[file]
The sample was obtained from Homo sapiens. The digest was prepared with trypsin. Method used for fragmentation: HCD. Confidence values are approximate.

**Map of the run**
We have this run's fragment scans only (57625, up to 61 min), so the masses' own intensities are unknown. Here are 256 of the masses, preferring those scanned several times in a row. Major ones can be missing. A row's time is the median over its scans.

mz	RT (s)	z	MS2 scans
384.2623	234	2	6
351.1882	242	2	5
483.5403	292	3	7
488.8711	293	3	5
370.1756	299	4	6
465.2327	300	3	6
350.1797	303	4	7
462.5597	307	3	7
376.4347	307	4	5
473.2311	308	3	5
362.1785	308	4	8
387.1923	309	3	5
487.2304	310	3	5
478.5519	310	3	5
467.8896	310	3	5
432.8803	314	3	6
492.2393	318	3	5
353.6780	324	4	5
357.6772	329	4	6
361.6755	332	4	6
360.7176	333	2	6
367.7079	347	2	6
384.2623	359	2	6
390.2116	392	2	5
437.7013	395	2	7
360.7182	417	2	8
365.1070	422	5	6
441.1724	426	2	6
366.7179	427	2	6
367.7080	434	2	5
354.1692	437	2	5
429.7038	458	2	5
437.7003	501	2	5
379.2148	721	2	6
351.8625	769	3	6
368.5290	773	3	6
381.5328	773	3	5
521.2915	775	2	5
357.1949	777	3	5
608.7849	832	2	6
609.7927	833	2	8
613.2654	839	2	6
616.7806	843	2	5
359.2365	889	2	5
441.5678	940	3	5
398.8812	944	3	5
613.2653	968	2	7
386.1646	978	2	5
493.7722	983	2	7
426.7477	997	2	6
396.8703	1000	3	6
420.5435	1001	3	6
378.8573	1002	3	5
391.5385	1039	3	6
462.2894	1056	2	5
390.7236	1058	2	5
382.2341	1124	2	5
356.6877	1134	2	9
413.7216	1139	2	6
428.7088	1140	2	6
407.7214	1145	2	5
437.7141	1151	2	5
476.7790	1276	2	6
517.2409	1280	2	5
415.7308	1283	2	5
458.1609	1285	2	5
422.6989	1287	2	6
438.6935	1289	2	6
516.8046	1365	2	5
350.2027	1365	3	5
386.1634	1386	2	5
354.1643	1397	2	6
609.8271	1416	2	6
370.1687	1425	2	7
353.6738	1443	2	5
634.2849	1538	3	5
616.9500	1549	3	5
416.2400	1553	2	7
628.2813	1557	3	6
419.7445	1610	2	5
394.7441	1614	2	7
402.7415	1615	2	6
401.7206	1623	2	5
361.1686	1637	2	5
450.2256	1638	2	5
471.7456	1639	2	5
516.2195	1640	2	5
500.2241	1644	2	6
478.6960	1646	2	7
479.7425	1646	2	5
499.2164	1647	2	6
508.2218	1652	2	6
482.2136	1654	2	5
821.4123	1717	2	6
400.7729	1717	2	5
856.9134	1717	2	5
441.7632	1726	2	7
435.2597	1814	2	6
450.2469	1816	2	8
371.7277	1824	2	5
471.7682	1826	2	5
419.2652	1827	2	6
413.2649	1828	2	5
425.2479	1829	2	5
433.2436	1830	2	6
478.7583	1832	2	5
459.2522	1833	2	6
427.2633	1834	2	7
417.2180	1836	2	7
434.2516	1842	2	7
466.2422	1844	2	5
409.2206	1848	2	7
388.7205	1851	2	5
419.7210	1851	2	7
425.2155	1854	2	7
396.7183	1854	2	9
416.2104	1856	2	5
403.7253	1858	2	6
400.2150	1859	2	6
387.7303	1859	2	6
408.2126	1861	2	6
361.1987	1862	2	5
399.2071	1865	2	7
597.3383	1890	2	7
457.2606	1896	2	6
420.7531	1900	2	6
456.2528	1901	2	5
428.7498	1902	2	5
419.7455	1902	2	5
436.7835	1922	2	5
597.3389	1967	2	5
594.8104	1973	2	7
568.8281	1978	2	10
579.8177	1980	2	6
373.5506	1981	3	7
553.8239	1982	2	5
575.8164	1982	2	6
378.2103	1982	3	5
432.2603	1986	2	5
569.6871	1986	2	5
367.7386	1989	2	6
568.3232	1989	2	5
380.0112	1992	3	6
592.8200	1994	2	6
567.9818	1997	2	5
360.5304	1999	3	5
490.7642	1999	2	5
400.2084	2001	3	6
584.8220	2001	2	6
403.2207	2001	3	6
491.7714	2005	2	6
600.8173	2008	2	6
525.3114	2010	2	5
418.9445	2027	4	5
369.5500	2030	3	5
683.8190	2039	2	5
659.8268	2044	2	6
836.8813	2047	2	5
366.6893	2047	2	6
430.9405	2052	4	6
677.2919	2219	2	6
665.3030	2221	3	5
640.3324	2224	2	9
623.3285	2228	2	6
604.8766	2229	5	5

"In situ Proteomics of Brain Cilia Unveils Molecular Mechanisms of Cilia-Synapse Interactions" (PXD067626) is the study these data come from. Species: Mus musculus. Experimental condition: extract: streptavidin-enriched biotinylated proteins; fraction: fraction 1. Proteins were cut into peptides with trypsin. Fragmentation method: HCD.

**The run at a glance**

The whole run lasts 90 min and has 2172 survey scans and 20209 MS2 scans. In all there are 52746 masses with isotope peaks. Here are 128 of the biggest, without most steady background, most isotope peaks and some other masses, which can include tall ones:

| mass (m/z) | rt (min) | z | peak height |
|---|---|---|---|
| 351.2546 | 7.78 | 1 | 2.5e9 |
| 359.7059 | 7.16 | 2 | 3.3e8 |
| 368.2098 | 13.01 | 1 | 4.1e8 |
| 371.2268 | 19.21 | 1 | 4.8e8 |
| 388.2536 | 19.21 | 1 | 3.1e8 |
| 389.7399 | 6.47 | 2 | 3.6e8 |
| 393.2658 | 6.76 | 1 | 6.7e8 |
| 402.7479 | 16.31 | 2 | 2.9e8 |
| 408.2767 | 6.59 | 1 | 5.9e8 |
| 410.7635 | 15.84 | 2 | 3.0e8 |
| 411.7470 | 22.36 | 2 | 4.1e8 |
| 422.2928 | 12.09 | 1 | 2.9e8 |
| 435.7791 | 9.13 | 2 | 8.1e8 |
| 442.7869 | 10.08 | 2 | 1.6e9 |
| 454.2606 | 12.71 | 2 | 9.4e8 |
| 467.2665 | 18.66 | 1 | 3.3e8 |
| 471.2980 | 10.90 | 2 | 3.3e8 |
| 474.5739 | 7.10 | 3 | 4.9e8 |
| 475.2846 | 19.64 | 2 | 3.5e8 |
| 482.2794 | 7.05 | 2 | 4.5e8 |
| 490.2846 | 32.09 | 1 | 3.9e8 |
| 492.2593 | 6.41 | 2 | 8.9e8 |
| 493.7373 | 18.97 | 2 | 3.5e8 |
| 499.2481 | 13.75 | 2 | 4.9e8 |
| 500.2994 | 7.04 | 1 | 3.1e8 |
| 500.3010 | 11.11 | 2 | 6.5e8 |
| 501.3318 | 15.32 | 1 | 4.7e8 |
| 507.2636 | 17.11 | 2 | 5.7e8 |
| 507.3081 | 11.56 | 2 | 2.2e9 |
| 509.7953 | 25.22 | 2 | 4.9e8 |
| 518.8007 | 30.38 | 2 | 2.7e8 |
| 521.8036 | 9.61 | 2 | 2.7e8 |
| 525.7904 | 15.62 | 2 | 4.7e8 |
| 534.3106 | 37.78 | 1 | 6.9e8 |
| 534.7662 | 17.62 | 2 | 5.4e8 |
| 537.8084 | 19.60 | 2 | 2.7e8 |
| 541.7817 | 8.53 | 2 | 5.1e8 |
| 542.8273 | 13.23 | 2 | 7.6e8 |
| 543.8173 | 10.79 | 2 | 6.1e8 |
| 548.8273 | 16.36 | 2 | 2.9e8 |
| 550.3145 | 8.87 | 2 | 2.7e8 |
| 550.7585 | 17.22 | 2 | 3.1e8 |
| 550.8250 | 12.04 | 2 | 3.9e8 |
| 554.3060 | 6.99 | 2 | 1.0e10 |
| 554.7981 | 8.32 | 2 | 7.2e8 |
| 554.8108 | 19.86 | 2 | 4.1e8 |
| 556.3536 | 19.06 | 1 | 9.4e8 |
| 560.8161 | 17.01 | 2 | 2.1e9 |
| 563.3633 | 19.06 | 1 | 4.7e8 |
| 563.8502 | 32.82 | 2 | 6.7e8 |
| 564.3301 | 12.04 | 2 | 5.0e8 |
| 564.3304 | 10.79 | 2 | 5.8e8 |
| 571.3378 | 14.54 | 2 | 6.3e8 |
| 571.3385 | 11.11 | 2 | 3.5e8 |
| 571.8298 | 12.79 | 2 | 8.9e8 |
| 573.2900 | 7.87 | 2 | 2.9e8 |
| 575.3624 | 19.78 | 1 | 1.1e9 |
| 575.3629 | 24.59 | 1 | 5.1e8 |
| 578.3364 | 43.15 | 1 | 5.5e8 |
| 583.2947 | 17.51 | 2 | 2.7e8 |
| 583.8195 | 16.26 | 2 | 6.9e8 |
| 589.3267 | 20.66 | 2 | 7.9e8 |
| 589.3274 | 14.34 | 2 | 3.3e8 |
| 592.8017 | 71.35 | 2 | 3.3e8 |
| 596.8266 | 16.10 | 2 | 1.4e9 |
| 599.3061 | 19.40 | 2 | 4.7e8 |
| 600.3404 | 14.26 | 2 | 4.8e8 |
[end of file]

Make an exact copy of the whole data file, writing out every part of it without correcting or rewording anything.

The sample was obtained from Homo sapiens. The digest was prepared with trypsin. Method used for fragmentation: HCD. Confidence values are approximate.

**Map of the run**
We have this run's fragment scans only (57625, up to 61 min), so the masses' own intensities are unknown. Here are 256 of the masses, preferring those scanned several times in a row. Major ones can be missing. A row's time is the median over its scans.

mz	RT (s)	z	MS2 scans
384.2623	234	2	6
351.1882	242	2	5
483.5403	292	3	7
488.8711	293	3	5
370.1756	299	4	6
465.2327	300	3	6
350.1797	303	4	7
462.5597	307	3	7
376.4347	307	4	5
473.2311	308	3	5
362.1785	308	4	8
387.1923	309	3	5
487.2304	310	3	5
478.5519	310	3	5
467.8896	310	3	5
432.8803	314	3	6
492.2393	318	3	5
353.6780	324	4	5
357.6772	329	4	6
361.6755	332	4	6
360.7176	333	2	6
367.7079	347	2	6
384.2623	359	2	6
390.2116	392	2	5
437.7013	395	2	7
360.7182	417	2	8
365.1070	422	5	6
441.1724	426	2	6
366.7179	427	2	6
367.7080	434	2	5
354.1692	437	2	5
429.7038	458	2	5
437.7003	501	2	5
379.2148	721	2	6
351.8625	769	3	6
368.5290	773	3	6
381.5328	773	3	5
521.2915	775	2	5
357.1949	777	3	5
608.7849	832	2	6
609.7927	833	2	8
613.2654	839	2	6
616.7806	843	2	5
359.2365	889	2	5
441.5678	940	3	5
398.8812	944	3	5
613.2653	968	2	7
386.1646	978	2	5
493.7722	983	2	7
426.7477	997	2	6
396.8703	1000	3	6
420.5435	1001	3	6
378.8573	1002	3	5
391.5385	1039	3	6
462.2894	1056	2	5
390.7236	1058	2	5
382.2341	1124	2	5
356.6877	1134	2	9
413.7216	1139	2	6
428.7088	1140	2	6
407.7214	1145	2	5
437.7141	1151	2	5
476.7790	1276	2	6
517.2409	1280	2	5
415.7308	1283	2	5
458.1609	1285	2	5
422.6989	1287	2	6
438.6935	1289	2	6
516.8046	1365	2	5
350.2027	1365	3	5
386.1634	1386	2	5
354.1643	1397	2	6
609.8271	1416	2	6
370.1687	1425	2	7
353.6738	1443	2	5
634.2849	1538	3	5
616.9500	1549	3	5
416.2400	1553	2	7
628.2813	1557	3	6
419.7445	1610	2	5
394.7441	1614	2	7
402.7415	1615	2	6
401.7206	1623	2	5
361.1686	1637	2	5
450.2256	1638	2	5
471.7456	1639	2	5
516.2195	1640	2	5
500.2241	1644	2	6
478.6960	1646	2	7
479.7425	1646	2	5
499.2164	1647	2	6
508.2218	1652	2	6
482.2136	1654	2	5
821.4123	1717	2	6
400.7729	1717	2	5
856.9134	1717	2	5
441.7632	1726	2	7
435.2597	1814	2	6
450.2469	1816	2	8
371.7277	1824	2	5
471.7682	1826	2	5
419.2652	1827	2	6
413.2649	1828	2	5
425.2479	1829	2	5
433.2436	1830	2	6
478.7583	1832	2	5
459.2522	1833	2	6
427.2633	1834	2	7
417.2180	1836	2	7
434.2516	1842	2	7
466.2422	1844	2	5
409.2206	1848	2	7
388.7205	1851	2	5
419.7210	1851	2	7
425.2155	1854	2	7
396.7183	1854	2	9
416.2104	1856	2	5
403.7253	1858	2	6
400.2150	1859	2	6
387.7303	1859	2	6
408.2126	1861	2	6
361.1987	1862	2	5
399.2071	1865	2	7
597.3383	1890	2	7
457.2606	1896	2	6
420.7531	1900	2	6
456.2528	1901	2	5
428.7498	1902	2	5
419.7455	1902	2	5
436.7835	1922	2	5
597.3389	1967	2	5
594.8104	1973	2	7
568.8281	1978	2	10
579.8177	1980	2	6
373.5506	1981	3	7
553.8239	1982	2	5
575.8164	1982	2	6
378.2103	1982	3	5
432.2603	1986	2	5
569.6871	1986	2	5
367.7386	1989	2	6
568.3232	1989	2	5
380.0112	1992	3	6
592.8200	1994	2	6
567.9818	1997	2	5
360.5304	1999	3	5
490.7642	1999	2	5
400.2084	2001	3	6
584.8220	2001	2	6
403.2207	2001	3	6
491.7714	2005	2	6
600.8173	2008	2	6
525.3114	2010	2	5
418.9445	2027	4	5
369.5500	2030	3	5
683.8190	2039	2	5
659.8268	2044	2	6
836.8813	2047	2	5
366.6893	2047	2	6
430.9405	2052	4	6
677.2919	2219	2	6
665.3030	2221	3	5
640.3324	2224	2	9
623.3285	2228	2	6
604.8766	2229	5	5

"In situ Proteomics of Brain Cilia Unveils Molecular Mechanisms of Cilia-Synapse Interactions" (PXD067626) is the study these data come from. Species: Mus musculus. Experimental condition: extract: streptavidin-enriched biotinylated proteins; fraction: fraction 1. Proteins were cut into peptides with trypsin. Fragmentation method: HCD.

**The run at a glance**

The whole run lasts 90 min and has 2172 survey scans and 20209 MS2 scans. In all there are 52746 masses with isotope peaks. Here are 128 of the biggest, without most steady background, most isotope peaks and some other masses, which can include tall ones:

| mass (m/z) | rt (min) | z | peak height |
|---|---|---|---|
| 351.2546 | 7.78 | 1 | 2.5e9 |
| 359.7059 | 7.16 | 2 | 3.3e8 |
| 368.2098 | 13.01 | 1 | 4.1e8 |
| 371.2268 | 19.21 | 1 | 4.8e8 |
| 388.2536 | 19.21 | 1 | 3.1e8 |
| 389.7399 | 6.47 | 2 | 3.6e8 |
| 393.2658 | 6.76 | 1 | 6.7e8 |
| 402.7479 | 16.31 | 2 | 2.9e8 |
| 408.2767 | 6.59 | 1 | 5.9e8 |
| 410.7635 | 15.84 | 2 | 3.0e8 |
| 411.7470 | 22.36 | 2 | 4.1e8 |
| 422.2928 | 12.09 | 1 | 2.9e8 |
| 435.7791 | 9.13 | 2 | 8.1e8 |
| 442.7869 | 10.08 | 2 | 1.6e9 |
| 454.2606 | 12.71 | 2 | 9.4e8 |
| 467.2665 | 18.66 | 1 | 3.3e8 |
| 471.2980 | 10.90 | 2 | 3.3e8 |
| 474.5739 | 7.10 | 3 | 4.9e8 |
| 475.2846 | 19.64 | 2 | 3.5e8 |
| 482.2794 | 7.05 | 2 | 4.5e8 |
| 490.2846 | 32.09 | 1 | 3.9e8 |
| 492.2593 | 6.41 | 2 | 8.9e8 |
| 493.7373 | 18.97 | 2 | 3.5e8 |
| 499.2481 | 13.75 | 2 | 4.9e8 |
| 500.2994 | 7.04 | 1 | 3.1e8 |
| 500.3010 | 11.11 | 2 | 6.5e8 |
| 501.3318 | 15.32 | 1 | 4.7e8 |
| 507.2636 | 17.11 | 2 | 5.7e8 |
| 507.3081 | 11.56 | 2 | 2.2e9 |
| 509.7953 | 25.22 | 2 | 4.9e8 |
| 518.8007 | 30.38 | 2 | 2.7e8 |
| 521.8036 | 9.61 | 2 | 2.7e8 |
| 525.7904 | 15.62 | 2 | 4.7e8 |
| 534.3106 | 37.78 | 1 | 6.9e8 |
| 534.7662 | 17.62 | 2 | 5.4e8 |
| 537.8084 | 19.60 | 2 | 2.7e8 |
| 541.7817 | 8.53 | 2 | 5.1e8 |
| 542.8273 | 13.23 | 2 | 7.6e8 |
| 543.8173 | 10.79 | 2 | 6.1e8 |
| 548.8273 | 16.36 | 2 | 2.9e8 |
| 550.3145 | 8.87 | 2 | 2.7e8 |
| 550.7585 | 17.22 | 2 | 3.1e8 |
| 550.8250 | 12.04 | 2 | 3.9e8 |
| 554.3060 | 6.99 | 2 | 1.0e10 |
| 554.7981 | 8.32 | 2 | 7.2e8 |
| 554.8108 | 19.86 | 2 | 4.1e8 |
| 556.3536 | 19.06 | 1 | 9.4e8 |
| 560.8161 | 17.01 | 2 | 2.1e9 |
| 563.3633 | 19.06 | 1 | 4.7e8 |
| 563.8502 | 32.82 | 2 | 6.7e8 |
| 564.3301 | 12.04 | 2 | 5.0e8 |
| 564.3304 | 10.79 | 2 | 5.8e8 |
| 571.3378 | 14.54 | 2 | 6.3e8 |
| 571.3385 | 11.11 | 2 | 3.5e8 |
| 571.8298 | 12.79 | 2 | 8.9e8 |
| 573.2900 | 7.87 | 2 | 2.9e8 |
| 575.3624 | 19.78 | 1 | 1.1e9 |
| 575.3629 | 24.59 | 1 | 5.1e8 |
| 578.3364 | 43.15 | 1 | 5.5e8 |
| 583.2947 | 17.51 | 2 | 2.7e8 |
| 583.8195 | 16.26 | 2 | 6.9e8 |
| 589.3267 | 20.66 | 2 | 7.9e8 |
| 589.3274 | 14.34 | 2 | 3.3e8 |
| 592.8017 | 71.35 | 2 | 3.3e8 |
| 596.8266 | 16.10 | 2 | 1.4e9 |
| 599.3061 | 19.40 | 2 | 4.7e8 |
| 600.3404 | 14.26 | 2 | 4.8e8 |